In this paper we consider the FEFF methodology (Finite Elements for Formation Flight) for the reconfiguration and proximity maneuvering of a formation about a libration point. With this methodology, individual trajectories of the spacecraft inside the formation are computed by means of solving a direct optimal control problem which is formulated in terms of the discretization given by a finite element procedure. We briefly summarize this procedure in Section 2. Then in Section 3 we focus on an adaptive remeshing strategy that produces optimal discretizations for the trajectories, in the sense that the error in the trajectories obtained is kept below a given threshold with the coarsest possible mesh. Finally, the paper ends with some numerical examples and conclusions.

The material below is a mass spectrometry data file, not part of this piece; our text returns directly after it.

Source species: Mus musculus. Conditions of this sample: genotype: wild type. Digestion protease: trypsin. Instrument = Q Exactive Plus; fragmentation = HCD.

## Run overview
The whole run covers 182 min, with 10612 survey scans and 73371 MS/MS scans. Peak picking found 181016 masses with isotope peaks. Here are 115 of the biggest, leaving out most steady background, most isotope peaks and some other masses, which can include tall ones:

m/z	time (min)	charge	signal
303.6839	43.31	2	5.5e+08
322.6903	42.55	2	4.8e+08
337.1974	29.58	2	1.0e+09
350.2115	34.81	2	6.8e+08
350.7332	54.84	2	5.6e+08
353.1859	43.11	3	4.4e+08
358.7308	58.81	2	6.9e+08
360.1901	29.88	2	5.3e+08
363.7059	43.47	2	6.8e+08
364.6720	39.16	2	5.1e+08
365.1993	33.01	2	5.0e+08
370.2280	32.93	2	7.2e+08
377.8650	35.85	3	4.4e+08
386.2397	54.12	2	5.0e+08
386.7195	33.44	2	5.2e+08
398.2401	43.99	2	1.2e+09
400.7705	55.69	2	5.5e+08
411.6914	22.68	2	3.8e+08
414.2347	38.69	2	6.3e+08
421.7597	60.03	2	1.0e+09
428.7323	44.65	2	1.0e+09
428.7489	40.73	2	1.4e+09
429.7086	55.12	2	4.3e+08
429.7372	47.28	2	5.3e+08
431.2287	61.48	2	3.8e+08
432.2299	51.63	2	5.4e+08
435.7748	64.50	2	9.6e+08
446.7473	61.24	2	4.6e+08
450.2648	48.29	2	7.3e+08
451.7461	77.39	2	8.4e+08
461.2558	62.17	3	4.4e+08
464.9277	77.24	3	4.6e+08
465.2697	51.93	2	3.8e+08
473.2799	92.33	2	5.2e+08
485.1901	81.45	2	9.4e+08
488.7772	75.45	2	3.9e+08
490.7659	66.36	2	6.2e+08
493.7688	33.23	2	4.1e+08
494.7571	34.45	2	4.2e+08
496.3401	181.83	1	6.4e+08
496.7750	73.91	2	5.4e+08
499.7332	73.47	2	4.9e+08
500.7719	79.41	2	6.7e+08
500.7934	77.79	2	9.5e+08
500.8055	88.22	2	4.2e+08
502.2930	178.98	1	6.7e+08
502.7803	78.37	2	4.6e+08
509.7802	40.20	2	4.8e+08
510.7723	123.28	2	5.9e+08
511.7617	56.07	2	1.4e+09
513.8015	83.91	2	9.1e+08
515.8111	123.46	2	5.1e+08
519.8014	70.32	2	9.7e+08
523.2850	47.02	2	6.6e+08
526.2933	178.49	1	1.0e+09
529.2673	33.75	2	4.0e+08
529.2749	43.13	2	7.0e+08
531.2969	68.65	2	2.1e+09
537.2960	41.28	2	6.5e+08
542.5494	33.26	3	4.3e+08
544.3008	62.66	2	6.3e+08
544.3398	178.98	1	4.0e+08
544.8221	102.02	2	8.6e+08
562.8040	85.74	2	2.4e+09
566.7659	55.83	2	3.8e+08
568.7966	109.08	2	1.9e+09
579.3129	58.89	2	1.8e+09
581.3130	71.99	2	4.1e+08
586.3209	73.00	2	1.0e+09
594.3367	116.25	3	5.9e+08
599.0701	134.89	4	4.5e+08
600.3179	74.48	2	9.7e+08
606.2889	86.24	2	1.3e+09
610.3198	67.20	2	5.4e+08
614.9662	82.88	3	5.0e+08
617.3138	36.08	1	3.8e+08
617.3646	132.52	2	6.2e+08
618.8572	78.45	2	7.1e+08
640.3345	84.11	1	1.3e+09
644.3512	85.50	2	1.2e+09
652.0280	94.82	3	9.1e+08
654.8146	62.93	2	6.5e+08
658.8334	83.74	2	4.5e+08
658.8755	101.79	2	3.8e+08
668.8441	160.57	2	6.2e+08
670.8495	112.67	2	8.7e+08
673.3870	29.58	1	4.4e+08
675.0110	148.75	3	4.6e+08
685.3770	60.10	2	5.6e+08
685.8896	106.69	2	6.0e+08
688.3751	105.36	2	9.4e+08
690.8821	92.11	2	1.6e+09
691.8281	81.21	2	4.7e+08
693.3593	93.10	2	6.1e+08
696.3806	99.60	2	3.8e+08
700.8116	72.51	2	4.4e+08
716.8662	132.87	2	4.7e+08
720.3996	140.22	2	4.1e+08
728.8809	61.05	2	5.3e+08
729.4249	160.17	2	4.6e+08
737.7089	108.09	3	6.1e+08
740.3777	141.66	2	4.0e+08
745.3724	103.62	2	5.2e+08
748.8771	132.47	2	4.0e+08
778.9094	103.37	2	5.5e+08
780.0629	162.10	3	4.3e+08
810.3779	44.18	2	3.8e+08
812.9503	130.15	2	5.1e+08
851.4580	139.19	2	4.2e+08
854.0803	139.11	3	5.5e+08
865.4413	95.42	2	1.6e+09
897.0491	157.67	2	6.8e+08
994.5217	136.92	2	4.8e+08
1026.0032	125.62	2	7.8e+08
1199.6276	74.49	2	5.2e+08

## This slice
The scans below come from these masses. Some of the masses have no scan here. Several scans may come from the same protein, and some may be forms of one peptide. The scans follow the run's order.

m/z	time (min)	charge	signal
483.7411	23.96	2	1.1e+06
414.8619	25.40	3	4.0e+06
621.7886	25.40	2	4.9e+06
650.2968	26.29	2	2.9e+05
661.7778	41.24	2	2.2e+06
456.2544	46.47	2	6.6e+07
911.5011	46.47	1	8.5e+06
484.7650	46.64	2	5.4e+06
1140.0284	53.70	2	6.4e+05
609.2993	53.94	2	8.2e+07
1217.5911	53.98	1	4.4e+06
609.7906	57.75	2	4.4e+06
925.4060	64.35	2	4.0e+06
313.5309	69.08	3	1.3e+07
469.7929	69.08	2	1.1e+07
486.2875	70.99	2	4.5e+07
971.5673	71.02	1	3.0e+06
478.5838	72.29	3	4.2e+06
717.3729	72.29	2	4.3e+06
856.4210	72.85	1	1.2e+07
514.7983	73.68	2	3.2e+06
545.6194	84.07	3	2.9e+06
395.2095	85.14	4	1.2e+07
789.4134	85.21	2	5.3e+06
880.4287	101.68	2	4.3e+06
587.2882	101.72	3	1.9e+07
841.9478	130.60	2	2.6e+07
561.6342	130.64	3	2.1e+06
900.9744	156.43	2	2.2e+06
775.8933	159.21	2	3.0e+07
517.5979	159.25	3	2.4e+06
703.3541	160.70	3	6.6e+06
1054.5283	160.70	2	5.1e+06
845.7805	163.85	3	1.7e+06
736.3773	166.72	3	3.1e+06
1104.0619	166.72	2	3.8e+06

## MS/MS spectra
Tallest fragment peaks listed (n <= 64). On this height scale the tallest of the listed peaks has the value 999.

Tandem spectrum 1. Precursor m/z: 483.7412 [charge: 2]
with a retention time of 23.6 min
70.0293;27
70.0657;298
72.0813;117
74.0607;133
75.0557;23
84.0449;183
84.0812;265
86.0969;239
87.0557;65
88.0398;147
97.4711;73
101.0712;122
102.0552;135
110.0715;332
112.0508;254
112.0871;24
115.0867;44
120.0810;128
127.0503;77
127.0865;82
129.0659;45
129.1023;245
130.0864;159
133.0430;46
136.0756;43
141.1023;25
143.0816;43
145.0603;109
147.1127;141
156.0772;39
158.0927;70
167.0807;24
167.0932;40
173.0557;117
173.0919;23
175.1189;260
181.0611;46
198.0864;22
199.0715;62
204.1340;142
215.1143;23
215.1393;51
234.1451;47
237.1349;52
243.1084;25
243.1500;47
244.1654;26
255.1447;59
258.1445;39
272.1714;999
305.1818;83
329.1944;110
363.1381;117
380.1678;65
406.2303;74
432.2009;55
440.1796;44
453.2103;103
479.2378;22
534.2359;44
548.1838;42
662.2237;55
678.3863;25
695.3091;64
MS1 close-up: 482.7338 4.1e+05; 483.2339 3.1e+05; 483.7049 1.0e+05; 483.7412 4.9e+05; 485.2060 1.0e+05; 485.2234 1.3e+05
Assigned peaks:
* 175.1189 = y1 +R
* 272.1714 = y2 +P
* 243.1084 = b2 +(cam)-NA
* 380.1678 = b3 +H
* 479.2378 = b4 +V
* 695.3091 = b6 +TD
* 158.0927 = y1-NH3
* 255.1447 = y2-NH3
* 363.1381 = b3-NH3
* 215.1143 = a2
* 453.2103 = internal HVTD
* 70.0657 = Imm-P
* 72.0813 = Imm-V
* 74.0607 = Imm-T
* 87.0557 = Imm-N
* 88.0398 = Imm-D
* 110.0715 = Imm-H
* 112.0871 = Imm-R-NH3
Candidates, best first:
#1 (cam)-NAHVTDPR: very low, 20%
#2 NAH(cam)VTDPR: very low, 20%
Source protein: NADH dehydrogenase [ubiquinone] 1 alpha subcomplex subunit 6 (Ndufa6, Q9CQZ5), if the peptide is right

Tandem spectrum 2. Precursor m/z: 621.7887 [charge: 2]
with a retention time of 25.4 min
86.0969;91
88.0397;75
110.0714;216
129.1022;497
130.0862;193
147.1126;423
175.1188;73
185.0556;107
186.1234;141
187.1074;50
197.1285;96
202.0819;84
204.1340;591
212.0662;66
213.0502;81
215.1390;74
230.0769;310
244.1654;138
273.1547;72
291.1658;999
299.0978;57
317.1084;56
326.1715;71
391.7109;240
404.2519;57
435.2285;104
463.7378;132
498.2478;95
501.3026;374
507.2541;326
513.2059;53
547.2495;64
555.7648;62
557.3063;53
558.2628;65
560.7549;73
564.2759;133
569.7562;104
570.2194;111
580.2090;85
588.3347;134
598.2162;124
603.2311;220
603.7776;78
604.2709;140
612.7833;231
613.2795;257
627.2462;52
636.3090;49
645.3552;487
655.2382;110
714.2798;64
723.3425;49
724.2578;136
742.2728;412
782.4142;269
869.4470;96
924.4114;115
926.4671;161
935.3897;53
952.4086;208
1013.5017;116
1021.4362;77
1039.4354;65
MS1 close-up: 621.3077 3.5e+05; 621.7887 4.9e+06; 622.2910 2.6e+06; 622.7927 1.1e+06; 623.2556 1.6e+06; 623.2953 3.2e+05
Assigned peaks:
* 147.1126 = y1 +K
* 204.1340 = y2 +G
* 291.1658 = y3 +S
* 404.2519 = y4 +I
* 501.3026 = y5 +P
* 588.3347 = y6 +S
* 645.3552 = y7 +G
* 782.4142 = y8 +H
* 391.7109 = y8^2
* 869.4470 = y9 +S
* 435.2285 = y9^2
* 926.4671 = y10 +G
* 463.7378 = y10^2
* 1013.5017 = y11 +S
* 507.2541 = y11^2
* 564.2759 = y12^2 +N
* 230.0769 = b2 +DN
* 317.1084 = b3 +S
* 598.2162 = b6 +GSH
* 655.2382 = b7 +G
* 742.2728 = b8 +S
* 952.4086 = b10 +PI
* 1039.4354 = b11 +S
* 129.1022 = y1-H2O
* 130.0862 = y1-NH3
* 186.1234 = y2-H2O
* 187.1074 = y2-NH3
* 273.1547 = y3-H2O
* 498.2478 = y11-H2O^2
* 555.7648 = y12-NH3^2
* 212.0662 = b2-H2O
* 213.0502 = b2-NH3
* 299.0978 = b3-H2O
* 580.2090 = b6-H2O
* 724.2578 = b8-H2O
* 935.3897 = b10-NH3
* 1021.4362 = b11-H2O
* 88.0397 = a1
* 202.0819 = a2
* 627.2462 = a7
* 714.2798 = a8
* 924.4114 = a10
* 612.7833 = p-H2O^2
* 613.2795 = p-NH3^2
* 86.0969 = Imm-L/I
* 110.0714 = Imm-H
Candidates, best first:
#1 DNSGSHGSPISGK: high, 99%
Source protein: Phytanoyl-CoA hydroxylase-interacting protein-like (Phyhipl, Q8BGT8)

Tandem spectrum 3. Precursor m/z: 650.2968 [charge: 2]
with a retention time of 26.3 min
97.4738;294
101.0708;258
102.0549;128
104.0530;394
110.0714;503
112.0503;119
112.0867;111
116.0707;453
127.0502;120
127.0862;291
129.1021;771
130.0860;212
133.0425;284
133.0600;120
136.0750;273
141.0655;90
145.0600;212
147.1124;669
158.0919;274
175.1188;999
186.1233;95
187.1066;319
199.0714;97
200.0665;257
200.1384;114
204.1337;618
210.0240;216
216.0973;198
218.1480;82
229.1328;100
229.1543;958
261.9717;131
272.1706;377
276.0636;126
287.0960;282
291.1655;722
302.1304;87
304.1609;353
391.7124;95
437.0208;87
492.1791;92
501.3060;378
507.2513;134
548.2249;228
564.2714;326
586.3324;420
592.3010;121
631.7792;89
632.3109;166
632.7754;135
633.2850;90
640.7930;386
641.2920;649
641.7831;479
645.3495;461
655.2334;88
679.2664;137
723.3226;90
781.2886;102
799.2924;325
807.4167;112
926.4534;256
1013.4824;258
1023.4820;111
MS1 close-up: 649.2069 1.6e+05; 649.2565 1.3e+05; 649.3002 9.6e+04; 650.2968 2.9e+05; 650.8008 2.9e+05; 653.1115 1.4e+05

2. The FEFF Methodology

In this section we present a brief summary of the basics of the FEFF methodology that can be found fully developed in [9, 10]. This methodology was made with the purpose of systematically computing reconfigurations of spacecraft formations located in libration point orbits. However, it could also be generalized for formations about the Earth or for in free space.